• Area boundaries will also help preventing fault containment by suppressing updates that take place when a change occurs in the network causing a flood of updates between routers. This also happens to be a weakness of link state protocols: When connecting large sized networks it is very difficult to avoid link state database floods.

With Area boundaries, updates are kept only inside the same area, while other areas remain completely unaware of the update.

OSPF Link State Packet Types

OSPF routers generate packets of information that are exchaged with neighboring routers. These packets are designed for several purposes such as forming neighbor relations between routers, calculating cost and best path for a specific route and more.

The following is a list of the most frequently used OSPF packets:

Link State Advertisement (LSA): The primary mean of communication between OSPF routers, it's the packet that carries all fundamental information about the topology and is flooded between areas to perform different functions, there are 11 types of LSA packets that will be covred in great depth in future OSPF articles here on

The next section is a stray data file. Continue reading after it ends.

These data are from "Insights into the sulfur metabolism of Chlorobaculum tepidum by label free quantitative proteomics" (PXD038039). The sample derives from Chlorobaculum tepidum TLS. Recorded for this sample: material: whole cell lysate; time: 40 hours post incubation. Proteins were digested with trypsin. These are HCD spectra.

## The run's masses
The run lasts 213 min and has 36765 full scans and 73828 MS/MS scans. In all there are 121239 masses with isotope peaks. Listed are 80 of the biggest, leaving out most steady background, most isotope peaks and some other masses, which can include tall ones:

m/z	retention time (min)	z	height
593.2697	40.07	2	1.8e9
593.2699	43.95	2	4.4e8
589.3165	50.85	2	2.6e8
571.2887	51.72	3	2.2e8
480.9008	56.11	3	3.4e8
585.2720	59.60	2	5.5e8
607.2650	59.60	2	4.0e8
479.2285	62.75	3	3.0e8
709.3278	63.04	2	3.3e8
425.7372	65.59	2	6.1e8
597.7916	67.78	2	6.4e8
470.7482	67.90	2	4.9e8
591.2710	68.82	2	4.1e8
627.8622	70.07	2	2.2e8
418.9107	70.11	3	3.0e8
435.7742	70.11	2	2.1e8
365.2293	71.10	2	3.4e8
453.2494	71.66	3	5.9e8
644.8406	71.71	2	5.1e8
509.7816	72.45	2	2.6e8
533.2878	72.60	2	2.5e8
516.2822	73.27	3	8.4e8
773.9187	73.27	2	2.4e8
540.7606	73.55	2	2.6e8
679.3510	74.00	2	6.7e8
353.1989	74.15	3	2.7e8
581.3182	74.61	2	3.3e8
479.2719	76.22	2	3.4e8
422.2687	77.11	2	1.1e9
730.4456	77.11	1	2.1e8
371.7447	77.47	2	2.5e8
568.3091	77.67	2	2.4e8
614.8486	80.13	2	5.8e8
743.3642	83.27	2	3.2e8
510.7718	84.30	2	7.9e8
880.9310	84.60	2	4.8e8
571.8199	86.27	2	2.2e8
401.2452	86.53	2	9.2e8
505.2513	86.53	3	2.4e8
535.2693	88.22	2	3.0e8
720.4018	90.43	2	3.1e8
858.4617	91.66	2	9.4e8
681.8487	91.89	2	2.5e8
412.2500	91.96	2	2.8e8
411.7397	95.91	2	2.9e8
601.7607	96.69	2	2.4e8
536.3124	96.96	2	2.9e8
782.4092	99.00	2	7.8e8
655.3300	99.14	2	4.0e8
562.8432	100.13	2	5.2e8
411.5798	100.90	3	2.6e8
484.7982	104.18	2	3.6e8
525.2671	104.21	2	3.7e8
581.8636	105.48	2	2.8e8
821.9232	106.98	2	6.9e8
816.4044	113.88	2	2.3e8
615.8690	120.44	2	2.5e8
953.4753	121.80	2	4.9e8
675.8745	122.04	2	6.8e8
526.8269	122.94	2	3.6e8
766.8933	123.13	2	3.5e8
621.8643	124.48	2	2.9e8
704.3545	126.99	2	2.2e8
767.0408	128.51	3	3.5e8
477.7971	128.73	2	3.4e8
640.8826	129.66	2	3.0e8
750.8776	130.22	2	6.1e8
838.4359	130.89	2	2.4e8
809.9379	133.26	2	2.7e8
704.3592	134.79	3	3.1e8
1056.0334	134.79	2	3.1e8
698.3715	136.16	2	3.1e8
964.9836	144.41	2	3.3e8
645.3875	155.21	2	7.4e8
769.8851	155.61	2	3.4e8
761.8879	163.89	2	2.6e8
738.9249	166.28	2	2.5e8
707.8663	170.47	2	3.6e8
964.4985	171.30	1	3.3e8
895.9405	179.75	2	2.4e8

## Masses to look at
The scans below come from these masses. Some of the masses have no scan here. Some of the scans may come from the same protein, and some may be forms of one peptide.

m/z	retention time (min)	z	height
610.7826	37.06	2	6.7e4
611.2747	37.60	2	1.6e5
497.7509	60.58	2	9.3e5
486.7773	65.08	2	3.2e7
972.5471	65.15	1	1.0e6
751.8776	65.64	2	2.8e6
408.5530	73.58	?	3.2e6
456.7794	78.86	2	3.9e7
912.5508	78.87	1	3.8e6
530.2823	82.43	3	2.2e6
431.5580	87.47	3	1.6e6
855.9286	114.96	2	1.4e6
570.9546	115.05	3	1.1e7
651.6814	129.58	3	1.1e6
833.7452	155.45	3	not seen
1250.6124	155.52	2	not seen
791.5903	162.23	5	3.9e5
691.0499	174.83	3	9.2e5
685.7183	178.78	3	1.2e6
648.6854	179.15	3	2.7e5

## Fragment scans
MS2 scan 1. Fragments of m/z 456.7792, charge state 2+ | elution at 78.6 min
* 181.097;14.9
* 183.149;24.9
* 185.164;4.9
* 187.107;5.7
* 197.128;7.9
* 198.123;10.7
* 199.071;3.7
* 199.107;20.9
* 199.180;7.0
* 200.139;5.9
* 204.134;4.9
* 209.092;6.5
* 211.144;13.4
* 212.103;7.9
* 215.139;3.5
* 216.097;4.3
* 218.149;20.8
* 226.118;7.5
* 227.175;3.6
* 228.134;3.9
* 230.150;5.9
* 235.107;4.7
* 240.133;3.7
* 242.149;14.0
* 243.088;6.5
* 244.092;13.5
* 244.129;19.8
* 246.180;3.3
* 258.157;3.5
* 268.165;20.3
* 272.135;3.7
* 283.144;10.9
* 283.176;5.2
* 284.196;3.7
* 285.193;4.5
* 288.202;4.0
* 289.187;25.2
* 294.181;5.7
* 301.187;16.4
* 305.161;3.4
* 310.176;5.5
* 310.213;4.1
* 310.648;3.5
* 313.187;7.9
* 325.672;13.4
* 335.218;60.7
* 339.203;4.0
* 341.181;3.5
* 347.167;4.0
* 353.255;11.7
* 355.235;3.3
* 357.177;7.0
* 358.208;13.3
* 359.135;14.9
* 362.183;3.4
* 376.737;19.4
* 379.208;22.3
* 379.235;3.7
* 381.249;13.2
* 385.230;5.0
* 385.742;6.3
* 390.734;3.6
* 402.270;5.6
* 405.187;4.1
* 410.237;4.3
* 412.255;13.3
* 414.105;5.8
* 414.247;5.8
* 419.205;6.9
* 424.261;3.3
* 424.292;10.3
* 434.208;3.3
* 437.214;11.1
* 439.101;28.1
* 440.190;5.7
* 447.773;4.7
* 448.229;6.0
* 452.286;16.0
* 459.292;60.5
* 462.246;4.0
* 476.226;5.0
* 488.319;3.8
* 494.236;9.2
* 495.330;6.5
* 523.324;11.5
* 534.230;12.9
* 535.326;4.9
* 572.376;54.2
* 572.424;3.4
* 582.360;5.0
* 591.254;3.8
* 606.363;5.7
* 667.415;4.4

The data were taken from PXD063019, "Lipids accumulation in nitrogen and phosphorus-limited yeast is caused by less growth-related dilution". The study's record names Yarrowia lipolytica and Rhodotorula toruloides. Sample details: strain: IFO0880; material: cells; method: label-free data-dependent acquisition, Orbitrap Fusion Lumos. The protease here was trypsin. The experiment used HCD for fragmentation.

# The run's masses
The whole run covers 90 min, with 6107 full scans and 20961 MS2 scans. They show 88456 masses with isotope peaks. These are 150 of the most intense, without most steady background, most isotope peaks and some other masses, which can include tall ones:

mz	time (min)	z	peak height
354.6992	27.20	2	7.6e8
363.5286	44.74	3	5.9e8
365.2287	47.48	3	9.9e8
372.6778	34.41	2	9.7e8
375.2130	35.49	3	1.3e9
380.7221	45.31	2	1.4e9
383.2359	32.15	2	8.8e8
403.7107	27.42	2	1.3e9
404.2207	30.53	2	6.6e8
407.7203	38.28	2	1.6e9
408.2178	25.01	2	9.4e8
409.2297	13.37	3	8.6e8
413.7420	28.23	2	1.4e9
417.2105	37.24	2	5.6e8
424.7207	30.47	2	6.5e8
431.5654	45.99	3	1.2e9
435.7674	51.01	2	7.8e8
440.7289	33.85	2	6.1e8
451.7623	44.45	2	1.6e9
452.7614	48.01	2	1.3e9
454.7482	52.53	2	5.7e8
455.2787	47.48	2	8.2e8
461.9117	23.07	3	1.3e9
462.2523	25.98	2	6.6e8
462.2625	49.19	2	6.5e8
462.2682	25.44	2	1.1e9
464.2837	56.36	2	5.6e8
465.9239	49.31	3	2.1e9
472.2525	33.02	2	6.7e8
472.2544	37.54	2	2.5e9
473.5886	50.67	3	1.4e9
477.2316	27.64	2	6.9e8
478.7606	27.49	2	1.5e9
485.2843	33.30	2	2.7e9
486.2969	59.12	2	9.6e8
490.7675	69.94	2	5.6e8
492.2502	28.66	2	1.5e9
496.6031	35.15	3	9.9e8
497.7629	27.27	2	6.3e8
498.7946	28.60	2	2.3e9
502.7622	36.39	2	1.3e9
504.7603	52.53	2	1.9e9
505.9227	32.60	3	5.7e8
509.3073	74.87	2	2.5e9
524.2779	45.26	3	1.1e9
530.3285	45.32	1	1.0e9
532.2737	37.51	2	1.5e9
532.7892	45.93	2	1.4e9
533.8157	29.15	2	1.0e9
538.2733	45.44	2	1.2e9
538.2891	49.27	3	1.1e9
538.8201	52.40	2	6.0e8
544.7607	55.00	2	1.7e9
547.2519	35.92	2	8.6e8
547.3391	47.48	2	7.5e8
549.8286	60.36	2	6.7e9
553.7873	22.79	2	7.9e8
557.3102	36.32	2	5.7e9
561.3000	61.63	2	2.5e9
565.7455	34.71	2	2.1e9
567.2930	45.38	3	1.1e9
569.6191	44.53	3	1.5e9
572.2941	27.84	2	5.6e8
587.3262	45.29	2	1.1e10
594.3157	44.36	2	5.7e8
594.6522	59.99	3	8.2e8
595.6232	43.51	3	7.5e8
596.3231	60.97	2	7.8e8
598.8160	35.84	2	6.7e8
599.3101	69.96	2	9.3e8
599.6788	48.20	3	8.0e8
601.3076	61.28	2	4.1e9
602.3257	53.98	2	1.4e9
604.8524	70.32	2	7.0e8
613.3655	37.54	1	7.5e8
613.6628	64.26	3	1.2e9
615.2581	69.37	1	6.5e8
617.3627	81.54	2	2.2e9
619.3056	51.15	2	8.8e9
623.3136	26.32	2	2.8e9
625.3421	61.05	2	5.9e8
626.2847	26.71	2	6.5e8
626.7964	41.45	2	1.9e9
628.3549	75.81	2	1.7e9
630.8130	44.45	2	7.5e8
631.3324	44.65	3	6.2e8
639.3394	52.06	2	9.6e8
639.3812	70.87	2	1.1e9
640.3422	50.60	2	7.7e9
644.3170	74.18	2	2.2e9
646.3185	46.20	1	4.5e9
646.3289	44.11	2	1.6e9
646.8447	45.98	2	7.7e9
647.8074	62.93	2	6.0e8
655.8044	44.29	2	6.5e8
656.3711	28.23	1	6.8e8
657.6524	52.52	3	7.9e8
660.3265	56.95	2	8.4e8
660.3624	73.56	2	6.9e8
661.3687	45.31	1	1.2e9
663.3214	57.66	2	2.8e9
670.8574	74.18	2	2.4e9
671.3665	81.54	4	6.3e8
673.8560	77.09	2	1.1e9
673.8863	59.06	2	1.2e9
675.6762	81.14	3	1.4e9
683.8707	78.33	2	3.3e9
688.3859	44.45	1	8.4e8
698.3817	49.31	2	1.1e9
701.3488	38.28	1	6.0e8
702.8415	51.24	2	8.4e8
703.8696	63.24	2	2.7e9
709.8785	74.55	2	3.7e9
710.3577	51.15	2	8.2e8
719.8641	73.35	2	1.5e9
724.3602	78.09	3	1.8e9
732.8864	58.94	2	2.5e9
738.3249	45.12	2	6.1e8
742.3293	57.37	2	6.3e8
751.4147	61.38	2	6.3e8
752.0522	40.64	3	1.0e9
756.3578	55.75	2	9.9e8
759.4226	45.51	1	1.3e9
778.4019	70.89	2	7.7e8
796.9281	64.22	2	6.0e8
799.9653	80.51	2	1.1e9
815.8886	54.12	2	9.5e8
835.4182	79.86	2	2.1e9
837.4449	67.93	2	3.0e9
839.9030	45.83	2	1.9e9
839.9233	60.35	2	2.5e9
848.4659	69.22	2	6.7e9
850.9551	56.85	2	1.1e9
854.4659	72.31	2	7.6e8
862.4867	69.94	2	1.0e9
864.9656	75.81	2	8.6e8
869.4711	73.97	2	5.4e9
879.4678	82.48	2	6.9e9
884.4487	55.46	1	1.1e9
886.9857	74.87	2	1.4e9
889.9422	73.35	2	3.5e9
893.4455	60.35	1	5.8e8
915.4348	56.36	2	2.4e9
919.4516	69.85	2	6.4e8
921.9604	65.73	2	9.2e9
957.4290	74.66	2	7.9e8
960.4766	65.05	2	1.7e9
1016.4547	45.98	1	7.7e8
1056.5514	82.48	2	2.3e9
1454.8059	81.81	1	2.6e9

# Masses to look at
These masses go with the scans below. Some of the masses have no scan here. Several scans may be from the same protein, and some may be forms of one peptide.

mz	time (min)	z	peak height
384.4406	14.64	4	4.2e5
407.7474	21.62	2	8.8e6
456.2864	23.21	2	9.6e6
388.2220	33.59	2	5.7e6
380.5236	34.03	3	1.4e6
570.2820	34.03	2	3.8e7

Link State DataBase (LSDB): LSDB packet contains all updated link-state information exchanged among the network, and all routers within the same area have identical LSDB, and when two routers form new neighbor adjacency, they sync their LSDB to be fully adjacent.

Link State Request (LSR): Once neighbor adjacency is formed and LSDB is exchanged, neighbor routers may locate a missing LSDB information, they then send a request packet to claim the missing piece, neighbors receive this packet and respond with LSU.

Link State Update (LSU): A response packet sends a specific piece of LSDB information requested by an OSPF neighbor via LSR packet.

Link State Acknowledgment (LSAcK): The router that sends the LSR packet confirms receiving the LSU from neighbor by sending a confirmation packet acknowledging receiving the requested LSUs.

Working Inside Of A Single Area